Make way: here comes the ecological function paradigm of ownership!
When should the State intervene on ownership to guarantee the protection of the environment? When is social responsibility triggered when dealing with ownership? There is a need to predict the impact that the Ecological Function paradigm will have.
Ownership paradigms evolve. Is it time to speak of a new ownership paradigm? Has an Ecological Function paradigm taken the stage? Society at large plays a role in preserving the environment, yet individual actors must play a specific preservation role. Preservation no longer falls within the exclusive competence of public law, being now welcomed by private law, especially by the law of property. Several governmental and non-governmental organizations have warned of the jeopardy involved in the relationship between some owners of property and the environment. Those claims have reached the legislatures, where significant efforts have canalized towards the prevention of further depletion of natural resources. This new claim stretches beyond the tenets of a social function paradigm, gaining paradigm status itself. There is a need for studies on this new Ecological Function paradigm, since the environment has a fundamental impact on the daily lives of people in all societies.
The relationship between ownership and environment should be further explored. Measures to advance that fruitful relationship should be developed, hence unveiling an innovative paradigm shift. Examples of the shift are being perceived. The Constitution of Slovenia currently welcomes the regulation of restrictions to the right of ownership to ensure the economic, social, and ecological function of property. In the Americas, the 2015 Argentine Civil and Commercial Code includes human rights dealing with environmental law that are present in treaties subscribed by that South American country. Earlier, already in 1993, Brazilian legislation that aimed to secure the environment prohibited the cutting of certain vegetation. Similar situations may be faced with fracking in South Africa, with the exploitation of waterfalls in Scandinavia, with illegal mining sites in China, or with surface mining in the USA. The preservation role of owners should be paramount.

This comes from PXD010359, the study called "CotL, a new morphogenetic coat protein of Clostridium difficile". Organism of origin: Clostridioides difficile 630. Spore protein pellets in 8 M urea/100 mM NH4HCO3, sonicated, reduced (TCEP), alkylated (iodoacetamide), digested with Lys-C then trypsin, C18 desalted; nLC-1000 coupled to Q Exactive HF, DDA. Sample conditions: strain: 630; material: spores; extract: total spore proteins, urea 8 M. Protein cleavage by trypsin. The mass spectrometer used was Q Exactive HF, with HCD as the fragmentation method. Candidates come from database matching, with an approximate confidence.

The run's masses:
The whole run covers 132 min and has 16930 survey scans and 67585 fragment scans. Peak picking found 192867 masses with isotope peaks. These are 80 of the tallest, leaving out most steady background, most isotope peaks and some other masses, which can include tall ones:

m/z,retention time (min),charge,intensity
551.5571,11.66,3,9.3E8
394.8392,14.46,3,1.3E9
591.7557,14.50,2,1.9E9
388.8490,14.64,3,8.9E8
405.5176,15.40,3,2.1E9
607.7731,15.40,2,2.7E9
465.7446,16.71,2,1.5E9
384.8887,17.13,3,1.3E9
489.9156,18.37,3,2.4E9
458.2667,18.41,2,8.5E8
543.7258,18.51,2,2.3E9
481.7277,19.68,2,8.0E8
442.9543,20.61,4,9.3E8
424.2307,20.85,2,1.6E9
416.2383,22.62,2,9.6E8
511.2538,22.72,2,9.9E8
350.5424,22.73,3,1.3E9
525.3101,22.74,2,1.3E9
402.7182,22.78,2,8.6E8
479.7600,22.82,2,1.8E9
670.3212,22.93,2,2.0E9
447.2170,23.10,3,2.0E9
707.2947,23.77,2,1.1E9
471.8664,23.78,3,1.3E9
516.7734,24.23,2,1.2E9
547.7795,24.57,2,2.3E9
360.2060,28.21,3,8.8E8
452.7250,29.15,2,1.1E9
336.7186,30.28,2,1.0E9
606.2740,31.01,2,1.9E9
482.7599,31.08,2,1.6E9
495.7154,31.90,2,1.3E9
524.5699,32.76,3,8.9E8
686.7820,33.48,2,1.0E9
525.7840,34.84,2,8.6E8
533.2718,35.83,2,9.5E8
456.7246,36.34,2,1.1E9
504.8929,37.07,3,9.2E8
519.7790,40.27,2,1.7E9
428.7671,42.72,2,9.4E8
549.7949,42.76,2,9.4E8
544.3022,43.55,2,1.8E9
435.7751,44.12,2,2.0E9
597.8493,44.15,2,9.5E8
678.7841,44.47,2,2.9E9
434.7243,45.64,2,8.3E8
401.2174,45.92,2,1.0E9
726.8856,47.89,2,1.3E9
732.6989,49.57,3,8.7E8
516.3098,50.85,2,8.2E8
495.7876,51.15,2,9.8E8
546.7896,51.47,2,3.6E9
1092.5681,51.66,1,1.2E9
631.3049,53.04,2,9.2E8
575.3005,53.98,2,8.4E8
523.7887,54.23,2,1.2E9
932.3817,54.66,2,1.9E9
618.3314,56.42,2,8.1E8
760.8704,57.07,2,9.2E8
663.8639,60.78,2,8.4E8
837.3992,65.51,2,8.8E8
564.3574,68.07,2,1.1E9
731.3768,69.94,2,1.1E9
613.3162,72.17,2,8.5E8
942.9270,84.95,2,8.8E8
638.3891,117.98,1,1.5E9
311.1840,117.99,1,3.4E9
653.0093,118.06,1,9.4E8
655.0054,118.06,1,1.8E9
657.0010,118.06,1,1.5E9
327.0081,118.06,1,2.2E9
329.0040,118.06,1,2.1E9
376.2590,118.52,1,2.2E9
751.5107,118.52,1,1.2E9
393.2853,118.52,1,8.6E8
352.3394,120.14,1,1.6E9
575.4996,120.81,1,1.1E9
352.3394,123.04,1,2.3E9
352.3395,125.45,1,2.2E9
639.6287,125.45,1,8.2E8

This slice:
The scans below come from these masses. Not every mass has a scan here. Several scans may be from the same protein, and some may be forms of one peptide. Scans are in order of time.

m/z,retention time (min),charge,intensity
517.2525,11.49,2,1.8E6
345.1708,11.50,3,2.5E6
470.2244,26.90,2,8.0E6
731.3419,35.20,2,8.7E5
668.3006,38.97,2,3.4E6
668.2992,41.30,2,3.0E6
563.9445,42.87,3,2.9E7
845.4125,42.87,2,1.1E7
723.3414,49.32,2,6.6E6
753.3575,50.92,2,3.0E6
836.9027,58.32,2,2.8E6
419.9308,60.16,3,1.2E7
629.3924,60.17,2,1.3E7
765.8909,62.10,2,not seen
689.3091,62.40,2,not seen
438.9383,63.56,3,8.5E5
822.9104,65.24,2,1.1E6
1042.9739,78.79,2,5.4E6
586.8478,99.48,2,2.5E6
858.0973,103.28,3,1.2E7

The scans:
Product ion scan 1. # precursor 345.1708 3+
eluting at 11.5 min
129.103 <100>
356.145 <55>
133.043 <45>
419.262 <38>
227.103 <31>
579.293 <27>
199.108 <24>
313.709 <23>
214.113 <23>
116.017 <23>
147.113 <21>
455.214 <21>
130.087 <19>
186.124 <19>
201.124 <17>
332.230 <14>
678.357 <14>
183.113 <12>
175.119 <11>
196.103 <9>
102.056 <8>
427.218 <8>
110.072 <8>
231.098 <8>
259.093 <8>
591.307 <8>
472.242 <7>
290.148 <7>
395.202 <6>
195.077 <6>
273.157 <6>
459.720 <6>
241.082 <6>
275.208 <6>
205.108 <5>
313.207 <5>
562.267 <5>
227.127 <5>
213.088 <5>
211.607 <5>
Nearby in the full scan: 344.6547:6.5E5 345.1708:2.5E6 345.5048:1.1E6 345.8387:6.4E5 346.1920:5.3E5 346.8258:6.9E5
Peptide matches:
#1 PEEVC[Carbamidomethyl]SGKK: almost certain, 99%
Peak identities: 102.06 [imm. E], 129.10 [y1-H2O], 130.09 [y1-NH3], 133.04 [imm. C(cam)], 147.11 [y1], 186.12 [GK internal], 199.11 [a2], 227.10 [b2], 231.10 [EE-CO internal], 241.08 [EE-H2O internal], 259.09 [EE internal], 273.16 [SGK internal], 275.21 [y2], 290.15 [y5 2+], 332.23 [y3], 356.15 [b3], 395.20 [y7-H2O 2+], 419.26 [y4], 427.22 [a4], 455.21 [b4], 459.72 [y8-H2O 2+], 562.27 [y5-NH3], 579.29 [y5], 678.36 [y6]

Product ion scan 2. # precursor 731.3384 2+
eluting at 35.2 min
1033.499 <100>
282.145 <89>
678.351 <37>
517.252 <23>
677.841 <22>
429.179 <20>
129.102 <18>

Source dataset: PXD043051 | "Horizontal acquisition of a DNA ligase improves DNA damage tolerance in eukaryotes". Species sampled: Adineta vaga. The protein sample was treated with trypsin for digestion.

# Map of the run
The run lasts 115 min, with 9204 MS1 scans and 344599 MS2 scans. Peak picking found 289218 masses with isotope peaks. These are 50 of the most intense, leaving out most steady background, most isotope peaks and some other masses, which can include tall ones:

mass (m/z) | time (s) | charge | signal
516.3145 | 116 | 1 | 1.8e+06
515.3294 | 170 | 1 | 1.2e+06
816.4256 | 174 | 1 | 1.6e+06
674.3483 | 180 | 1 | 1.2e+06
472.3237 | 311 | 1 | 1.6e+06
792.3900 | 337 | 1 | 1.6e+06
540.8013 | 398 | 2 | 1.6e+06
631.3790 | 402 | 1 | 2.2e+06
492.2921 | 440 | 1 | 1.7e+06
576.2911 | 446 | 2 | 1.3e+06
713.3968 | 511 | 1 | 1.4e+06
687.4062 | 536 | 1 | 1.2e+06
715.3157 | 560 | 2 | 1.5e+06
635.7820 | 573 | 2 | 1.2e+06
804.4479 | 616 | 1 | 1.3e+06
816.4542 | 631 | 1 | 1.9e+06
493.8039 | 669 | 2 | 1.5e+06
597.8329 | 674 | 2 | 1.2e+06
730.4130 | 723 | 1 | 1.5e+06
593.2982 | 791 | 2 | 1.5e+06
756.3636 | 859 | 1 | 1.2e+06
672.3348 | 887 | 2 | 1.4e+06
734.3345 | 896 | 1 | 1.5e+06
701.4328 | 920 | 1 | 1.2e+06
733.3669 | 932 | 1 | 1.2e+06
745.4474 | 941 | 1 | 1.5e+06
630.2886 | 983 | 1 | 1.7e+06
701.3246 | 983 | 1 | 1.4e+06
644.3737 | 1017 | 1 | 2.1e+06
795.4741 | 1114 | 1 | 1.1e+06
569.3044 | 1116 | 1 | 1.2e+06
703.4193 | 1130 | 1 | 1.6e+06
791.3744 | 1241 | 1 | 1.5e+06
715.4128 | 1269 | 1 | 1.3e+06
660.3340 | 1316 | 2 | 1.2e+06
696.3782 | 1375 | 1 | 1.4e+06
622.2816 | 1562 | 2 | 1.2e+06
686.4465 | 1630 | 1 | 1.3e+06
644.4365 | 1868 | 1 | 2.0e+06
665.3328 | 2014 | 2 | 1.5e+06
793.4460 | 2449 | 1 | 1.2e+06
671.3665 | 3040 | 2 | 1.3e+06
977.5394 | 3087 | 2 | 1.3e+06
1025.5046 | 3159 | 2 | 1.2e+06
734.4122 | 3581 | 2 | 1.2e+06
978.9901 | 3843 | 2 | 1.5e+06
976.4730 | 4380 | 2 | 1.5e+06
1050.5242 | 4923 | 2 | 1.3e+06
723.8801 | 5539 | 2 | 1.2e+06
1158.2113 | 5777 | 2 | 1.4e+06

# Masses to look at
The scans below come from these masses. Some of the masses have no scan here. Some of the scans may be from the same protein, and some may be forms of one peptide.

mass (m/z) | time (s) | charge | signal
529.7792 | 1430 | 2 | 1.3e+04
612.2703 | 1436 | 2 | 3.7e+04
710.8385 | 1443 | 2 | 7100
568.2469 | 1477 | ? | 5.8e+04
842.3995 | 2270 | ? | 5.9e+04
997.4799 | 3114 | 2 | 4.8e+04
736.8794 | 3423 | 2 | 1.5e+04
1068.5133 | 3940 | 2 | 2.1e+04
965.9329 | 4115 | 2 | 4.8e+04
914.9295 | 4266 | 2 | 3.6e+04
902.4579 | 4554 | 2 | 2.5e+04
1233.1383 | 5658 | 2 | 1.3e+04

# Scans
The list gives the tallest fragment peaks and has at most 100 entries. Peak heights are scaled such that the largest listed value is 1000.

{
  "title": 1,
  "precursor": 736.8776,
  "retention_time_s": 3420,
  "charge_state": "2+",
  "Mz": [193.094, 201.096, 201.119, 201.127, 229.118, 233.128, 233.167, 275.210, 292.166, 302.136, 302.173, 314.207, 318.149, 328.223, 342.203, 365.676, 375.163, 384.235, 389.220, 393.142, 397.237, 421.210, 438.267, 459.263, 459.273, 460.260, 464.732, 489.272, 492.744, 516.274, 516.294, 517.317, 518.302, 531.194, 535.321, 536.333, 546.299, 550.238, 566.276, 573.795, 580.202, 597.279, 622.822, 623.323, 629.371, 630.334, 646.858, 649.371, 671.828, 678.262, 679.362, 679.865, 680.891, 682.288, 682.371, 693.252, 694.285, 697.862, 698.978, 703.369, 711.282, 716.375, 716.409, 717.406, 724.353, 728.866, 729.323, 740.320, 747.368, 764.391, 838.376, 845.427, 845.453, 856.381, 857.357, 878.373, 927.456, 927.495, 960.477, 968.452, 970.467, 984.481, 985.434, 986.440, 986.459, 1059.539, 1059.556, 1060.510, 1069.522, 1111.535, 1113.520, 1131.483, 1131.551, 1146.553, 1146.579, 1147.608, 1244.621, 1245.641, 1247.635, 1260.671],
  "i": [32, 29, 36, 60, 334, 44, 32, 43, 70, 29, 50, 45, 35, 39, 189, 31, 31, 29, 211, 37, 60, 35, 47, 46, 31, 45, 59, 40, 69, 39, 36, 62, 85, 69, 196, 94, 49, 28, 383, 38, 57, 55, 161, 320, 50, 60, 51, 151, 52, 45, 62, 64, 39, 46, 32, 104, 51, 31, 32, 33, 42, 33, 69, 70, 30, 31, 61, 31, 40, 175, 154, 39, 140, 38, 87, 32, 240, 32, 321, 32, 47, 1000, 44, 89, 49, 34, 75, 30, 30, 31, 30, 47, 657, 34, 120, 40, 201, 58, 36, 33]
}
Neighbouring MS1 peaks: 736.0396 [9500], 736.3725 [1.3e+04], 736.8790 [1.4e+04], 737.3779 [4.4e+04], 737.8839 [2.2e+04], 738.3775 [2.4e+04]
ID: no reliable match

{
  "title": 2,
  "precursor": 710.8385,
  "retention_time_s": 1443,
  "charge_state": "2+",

The literature is currently starting to point to the emergence of an Ecological Function paradigm. The idea of a social function is currently being replaced in many jurisdictions by one that refers to ownership as fulfilling an ecological function, where there is a duty to conserve and cultivate the land. Actors are faced with additional questions: what is the role of property owners in preserving the environment? How far can owners go in the exploitation of their property? When should the State intervene on ownership to guarantee the protection of the environment? When is social responsibility triggered when dealing with ownership? There is a need to predict the impact that the Ecological Function paradigm will have.
The literature referred already to the attention that must be devoted to the environment within the property law context. A first example relates to the tragedy of the commons. However, the tragedy does not guarantee that owners will not still cause more environmental problems, externalities. For example, cutting native flora and replacing it with fast-growing species. The Ecological Function paradigm now calls for a step further, hence extending the scope of the tragedy to secure that externalities do not affect the ecological function of ownership. A second example relates to the payment for eco-system services. The Ecological Function paradigm again calls for a step further, extending the scope of the payment for eco-system services if it ensures a way to sustain the ecological function of ownership. Regardless of acknowledged precedents, never before has environment occupied the paramount position within the paradigms of ownership. Only now the environment prevails over the individual and social character of ownership.
There is a preservation role for owners.
Image by Trey Ratcliff - Flickr
This blog is published on Law Blogs Maastricht